Is There An Echo In Here? Every answer is made up of a two-word phrase, in which the second word has three syllables, and the first word sounds like the last two of these syllables.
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Is There An Echo In Here?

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Is There An Echo In Here?

Is There An Echo In Here?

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LINDA WERTHEIMER, HOST:

This is WEEKEND EDITION from NPR News. I'm Linda Wertheimer. And we interrupt this broadcast to bring you an important interlude of whit, wordplay and will. You must have guessed, it's time for the puzzle. Joining me now is Will Shortz. He is, of course, the puzzle editor of The New York Times and WEEKEND EDITION's puzzle master. Good morning, Will.

WILL SHORTZ, BYLINE: Good morning, Linda.

WERTHEIMER: Now you are connecting with us from across the pond today. What takes you over there?

SHORTZ: Well, it's the World Puzzle Championship that's going on now. And it's actually an event I founded in New York in 1992. Goes to a different country every year. We're in London And I'm helping out.

WERTHEIMER: OK. Could you remind us about last week's challenge?

SHORTZ: Yes. I asked you to name a well-known movie of the past - two words, seven letters in total. I said these seven letters can be rearranged to spell the name of an animal plus the sound and makes. What animal is it? Well, the animal is a lamb. And the sound a lamb makes it baa, as B-A-A. And these seven letters can be rearranged to spell "La Bamba," which was that 1987 film starring Lou Diamond Phillips.

WERTHEIMER: Now we got about 350 correct answers this week. And our randomly chosen winner is Wendy Lin of Berkeley, California. Wendy, congratulations.

WENDY LIN: Thanks. Thanks for having me.

WERTHEIMER: Now is it true that this was a team effort?

LIN: It was. I was playing with my partner Drew. And it took us about a day or so to solve it, but we worked backwards with animals and their respective sounds. And from there it was pretty easy.

WERTHEIMER: How long have you been playing the puzzle?

LIN: On and off for about 10 years or so. I've always wanted to say from the postcard days, but I just can't say that.

(LAUGHTER)

WERTHEIMER: Wendy, are you ready to play this puzzle?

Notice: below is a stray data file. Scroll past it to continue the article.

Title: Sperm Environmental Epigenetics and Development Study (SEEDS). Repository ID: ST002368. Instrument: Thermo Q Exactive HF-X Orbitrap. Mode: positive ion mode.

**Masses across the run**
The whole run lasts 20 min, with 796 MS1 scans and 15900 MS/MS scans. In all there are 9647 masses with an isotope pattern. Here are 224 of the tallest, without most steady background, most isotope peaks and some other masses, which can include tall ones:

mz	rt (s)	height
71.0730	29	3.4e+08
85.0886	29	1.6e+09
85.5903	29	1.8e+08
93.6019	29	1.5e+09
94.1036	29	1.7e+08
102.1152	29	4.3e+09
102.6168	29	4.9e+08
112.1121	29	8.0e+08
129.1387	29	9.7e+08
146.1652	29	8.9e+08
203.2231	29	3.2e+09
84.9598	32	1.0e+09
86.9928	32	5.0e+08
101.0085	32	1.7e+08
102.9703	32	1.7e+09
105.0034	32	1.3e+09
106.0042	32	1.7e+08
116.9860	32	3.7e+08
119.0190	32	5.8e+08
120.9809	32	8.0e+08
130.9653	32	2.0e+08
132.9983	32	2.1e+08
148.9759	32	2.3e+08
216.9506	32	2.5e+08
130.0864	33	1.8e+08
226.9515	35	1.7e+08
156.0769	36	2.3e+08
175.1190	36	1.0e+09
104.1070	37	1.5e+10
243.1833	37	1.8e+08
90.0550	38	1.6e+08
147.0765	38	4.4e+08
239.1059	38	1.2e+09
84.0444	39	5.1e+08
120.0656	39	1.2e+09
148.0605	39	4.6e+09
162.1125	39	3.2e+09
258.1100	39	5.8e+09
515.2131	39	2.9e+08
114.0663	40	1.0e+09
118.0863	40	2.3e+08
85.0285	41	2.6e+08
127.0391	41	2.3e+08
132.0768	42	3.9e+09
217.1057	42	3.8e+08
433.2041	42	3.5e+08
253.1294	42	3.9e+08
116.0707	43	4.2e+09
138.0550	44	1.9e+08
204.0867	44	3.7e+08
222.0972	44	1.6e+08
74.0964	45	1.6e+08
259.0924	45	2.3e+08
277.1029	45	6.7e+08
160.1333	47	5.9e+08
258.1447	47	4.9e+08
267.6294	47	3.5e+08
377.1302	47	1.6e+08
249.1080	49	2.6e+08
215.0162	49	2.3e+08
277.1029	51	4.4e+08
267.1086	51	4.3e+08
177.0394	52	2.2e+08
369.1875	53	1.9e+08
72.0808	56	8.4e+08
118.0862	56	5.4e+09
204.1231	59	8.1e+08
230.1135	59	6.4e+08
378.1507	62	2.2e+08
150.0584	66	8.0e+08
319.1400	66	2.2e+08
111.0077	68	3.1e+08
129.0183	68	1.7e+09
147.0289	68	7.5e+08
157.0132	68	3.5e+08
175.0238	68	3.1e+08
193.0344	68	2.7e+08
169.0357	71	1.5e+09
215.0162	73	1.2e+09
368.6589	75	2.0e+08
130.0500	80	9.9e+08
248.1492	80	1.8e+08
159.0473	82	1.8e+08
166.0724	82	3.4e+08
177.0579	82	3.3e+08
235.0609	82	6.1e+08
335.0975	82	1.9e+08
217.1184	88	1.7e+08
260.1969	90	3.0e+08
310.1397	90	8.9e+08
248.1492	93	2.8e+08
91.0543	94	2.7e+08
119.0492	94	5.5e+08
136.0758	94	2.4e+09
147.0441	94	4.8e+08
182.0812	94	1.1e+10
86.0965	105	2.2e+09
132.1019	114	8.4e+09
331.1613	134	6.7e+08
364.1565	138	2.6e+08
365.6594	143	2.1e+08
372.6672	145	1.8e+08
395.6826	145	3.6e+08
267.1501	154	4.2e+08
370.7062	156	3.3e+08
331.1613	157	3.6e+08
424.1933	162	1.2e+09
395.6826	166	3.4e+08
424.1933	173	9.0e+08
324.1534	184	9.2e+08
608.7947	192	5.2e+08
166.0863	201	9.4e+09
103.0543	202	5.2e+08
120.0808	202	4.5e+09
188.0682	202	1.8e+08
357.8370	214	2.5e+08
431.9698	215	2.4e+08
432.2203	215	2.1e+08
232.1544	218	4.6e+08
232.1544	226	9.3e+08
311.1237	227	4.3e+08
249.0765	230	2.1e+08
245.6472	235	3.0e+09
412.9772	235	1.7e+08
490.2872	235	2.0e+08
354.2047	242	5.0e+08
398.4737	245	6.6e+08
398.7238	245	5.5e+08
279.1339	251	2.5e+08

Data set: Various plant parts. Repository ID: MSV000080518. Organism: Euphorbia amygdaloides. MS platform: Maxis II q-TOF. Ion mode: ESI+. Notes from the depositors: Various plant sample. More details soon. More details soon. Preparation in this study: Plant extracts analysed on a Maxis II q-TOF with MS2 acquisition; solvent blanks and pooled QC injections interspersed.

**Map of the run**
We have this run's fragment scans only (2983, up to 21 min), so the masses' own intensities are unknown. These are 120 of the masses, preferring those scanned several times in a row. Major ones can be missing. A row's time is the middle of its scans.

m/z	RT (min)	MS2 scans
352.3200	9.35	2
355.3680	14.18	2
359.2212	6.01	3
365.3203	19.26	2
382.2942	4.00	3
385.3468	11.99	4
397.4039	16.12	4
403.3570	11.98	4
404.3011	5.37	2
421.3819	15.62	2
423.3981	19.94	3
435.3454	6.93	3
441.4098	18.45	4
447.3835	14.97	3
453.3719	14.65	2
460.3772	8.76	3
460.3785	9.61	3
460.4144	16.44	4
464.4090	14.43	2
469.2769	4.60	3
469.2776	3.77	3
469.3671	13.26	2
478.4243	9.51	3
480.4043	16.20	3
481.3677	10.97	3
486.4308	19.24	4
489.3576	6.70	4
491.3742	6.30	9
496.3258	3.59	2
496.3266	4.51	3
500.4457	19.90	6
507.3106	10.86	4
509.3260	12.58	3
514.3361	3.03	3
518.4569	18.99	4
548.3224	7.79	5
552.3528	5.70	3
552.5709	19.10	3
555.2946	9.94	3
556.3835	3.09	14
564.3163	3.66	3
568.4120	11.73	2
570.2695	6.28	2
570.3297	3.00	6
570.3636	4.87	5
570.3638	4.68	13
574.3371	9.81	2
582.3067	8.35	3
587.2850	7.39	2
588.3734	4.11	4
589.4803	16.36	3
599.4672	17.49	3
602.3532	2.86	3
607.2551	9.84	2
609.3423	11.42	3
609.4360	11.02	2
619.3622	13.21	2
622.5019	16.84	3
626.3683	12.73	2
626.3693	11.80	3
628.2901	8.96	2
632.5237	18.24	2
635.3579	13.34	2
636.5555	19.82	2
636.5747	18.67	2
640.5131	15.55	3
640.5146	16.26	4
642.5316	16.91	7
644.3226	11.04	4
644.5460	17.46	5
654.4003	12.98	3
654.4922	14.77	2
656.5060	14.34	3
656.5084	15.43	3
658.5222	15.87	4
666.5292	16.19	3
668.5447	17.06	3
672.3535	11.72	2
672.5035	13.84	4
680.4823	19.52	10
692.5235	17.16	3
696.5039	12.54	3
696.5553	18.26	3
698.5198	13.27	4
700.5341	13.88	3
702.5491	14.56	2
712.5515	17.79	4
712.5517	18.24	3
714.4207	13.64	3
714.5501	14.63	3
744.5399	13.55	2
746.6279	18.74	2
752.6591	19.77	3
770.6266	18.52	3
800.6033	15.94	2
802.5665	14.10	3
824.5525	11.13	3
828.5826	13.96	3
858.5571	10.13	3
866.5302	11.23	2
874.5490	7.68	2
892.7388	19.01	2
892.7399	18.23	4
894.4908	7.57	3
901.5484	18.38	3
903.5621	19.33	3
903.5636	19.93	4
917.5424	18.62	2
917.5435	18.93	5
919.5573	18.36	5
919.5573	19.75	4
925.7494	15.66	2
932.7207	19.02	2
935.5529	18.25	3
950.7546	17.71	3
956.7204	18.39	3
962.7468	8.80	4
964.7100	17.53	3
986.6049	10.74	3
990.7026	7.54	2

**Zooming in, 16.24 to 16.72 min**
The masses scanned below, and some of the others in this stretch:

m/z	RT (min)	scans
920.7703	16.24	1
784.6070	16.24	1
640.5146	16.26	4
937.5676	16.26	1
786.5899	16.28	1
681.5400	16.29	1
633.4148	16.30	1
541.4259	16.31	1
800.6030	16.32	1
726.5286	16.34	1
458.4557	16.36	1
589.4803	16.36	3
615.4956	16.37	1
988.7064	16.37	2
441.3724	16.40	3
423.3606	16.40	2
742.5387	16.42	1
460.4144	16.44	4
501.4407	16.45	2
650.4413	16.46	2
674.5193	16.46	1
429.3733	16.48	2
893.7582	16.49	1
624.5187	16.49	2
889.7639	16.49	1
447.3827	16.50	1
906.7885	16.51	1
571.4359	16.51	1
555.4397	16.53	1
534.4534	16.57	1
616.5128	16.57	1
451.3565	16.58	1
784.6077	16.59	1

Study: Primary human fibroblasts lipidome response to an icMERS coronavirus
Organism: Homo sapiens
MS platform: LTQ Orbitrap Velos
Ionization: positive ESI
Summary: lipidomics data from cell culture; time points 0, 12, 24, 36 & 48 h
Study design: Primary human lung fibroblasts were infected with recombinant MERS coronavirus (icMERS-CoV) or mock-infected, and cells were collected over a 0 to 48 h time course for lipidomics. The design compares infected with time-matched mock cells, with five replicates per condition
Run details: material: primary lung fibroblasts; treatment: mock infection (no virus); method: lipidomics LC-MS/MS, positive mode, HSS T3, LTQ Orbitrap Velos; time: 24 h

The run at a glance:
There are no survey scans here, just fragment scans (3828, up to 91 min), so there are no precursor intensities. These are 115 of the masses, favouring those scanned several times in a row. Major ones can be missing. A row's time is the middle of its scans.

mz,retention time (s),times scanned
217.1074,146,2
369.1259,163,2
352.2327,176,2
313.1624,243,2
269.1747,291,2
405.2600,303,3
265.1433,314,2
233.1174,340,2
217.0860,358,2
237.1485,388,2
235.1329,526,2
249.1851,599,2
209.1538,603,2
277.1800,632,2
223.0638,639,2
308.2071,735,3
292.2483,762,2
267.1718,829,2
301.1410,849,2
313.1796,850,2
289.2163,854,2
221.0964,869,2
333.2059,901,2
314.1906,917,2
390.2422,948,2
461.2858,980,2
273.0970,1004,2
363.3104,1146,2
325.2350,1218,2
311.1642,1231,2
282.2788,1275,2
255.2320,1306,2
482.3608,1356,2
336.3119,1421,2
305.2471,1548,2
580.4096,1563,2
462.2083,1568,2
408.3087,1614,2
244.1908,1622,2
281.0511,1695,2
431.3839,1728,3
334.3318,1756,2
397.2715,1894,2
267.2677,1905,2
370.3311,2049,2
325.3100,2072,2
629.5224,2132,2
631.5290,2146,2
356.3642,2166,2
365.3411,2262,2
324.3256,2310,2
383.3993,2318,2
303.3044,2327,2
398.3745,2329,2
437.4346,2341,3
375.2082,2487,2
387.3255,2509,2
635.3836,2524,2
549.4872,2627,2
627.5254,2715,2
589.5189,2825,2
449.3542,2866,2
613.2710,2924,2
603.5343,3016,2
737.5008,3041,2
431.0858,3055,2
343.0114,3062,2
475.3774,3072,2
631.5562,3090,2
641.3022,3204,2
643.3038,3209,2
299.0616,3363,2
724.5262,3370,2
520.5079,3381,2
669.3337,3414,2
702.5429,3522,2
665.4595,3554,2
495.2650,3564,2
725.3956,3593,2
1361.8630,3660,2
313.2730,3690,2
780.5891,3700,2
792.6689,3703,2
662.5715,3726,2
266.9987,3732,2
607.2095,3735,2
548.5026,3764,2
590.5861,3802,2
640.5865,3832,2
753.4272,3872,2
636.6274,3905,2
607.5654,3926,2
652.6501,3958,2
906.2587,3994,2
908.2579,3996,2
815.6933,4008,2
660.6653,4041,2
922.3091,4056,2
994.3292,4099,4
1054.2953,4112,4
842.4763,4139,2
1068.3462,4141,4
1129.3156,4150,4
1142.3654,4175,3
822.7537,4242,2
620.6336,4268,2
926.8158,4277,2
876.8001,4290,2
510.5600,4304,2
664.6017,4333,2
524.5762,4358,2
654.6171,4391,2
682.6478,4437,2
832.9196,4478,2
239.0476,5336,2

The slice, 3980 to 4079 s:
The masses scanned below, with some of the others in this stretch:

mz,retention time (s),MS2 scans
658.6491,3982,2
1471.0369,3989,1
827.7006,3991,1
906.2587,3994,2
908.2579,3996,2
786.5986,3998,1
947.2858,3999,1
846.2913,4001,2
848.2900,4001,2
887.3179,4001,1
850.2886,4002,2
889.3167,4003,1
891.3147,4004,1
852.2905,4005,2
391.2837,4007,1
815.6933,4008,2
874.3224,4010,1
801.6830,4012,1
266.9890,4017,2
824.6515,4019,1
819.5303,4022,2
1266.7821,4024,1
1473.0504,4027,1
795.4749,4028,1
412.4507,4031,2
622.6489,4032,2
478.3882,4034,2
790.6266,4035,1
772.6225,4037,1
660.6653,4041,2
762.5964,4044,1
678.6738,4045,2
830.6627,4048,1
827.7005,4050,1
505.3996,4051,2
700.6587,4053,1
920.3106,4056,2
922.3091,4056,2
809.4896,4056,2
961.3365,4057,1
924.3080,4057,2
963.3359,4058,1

LIN: I hope so.

WERTHEIMER: So, Will, let's do it.

SHORTZ: All right, Wendy and Linda, every answer today is a made-up two-word phrase in which the second word has three syllables and the first word sounds like the last two of these syllables. For example, if I gave you the clue what the Italians smell in their capital city. You would say Roma aroma.

WERTHEIMER: Oh, deer. (Laughter).

SHORTZ: OK.

LIN: Oh, deer. OK.

SHORTZ: You never know what you're going to get here. Here's number one. Someone who says actor O'Toole's name over and over.

LIN: Peter repeater.

SHORTZ: Peter repeater is right. Try this one. A biting insect and Ecuador's capital.

LIN: Quito mosquito.

SHORTZ: There you go, Quito mosquito. A Mexican dish wrapped in a cornhusk that's made in a West African country.

LIN: OK. So tamale.

SHORTZ: Yes.

LIN: Mali tamale.

SHORTZ: A Mali tamale. Good. A breed of sheep and a large Nevada city.

LIN: Oh, that one is going to be hard.

SHORTZ: You know this. What's a large Nevada city?

LIN: I'm going to go with Reno.

SHORTZ: Yeah, Reno as it. Do you know a breed of sheep that ends in Reno?

LIN: I don't think I do.

WERTHEIMER: Merino?

SHORTZ: That might be the tough part of this. It's Reno Merino.

LIN: Merino wool. Sorry.

WERTHEIMER: Think of sweaters.

SHORTZ: There you go. All right, here is your next one. A remover of pencil marks that's in the shape of an Indy 500 car.

LIN: A racer eraser.

SHORTZ: That's it. Here's your last one. A very small cocktail with an olive.

LIN: A Teeny Martini.

SHORTZ: A Teeny Martini. Good job.

WERTHEIMER: That's the only kind I would dare to drink. Wendy, when you play our puzzle, you get a WEEKEND EDITION lapel pin as well as puzzle books and games. And you can read all about it at npr.org/puzzle. So, Wendy, you did a great job.

LIN: Thanks. I had some help.

WERTHEIMER: So could you tell us about your public radio station?

LIN: Sure, KQED here in Berkeley, California.

WERTHEIMER: Wendy Lin of Berkeley, California, thank you very much for planning the puzzle.

LIN: Thank you.

WERTHEIMER: OK, Will, you have the challenge for next week?

SHORTZ: Yes. It's a number puzzled by Sam Lloyd, the Great American puzzle maker whose cyclopedia puzzles was published exactly a hundred years ago. It's not a very hard puzzle. You have a target with six rings bearing the numbers 16, 17, 23, 24, 39, 40. How can you score exactly 100 points by shooting at the target? So here again. You have a target with six rings with the numbers 16, 17, 23, 24, 39 and 40. How can you score exactly a hundred points by shooting at the target?

WERTHEIMER: I already find it impossible. However, when you have the answer, please, go to our website, npr.org/puzzle, and click on the submit your answer link. Just one entry per person, please. Our deadline for entries is Thursday, August 21 at 3 p.m. Eastern. Please include a telephone number where we can reach you at about that time. And if you are the winner, we'll give you a call, and you will get to play on the air with the puzzle editor of The New York Times and WEEKEND EDITION's puzzle master Will Shortz. Will, thank you very much.

SHORTZ: Thanks a lot, Linda.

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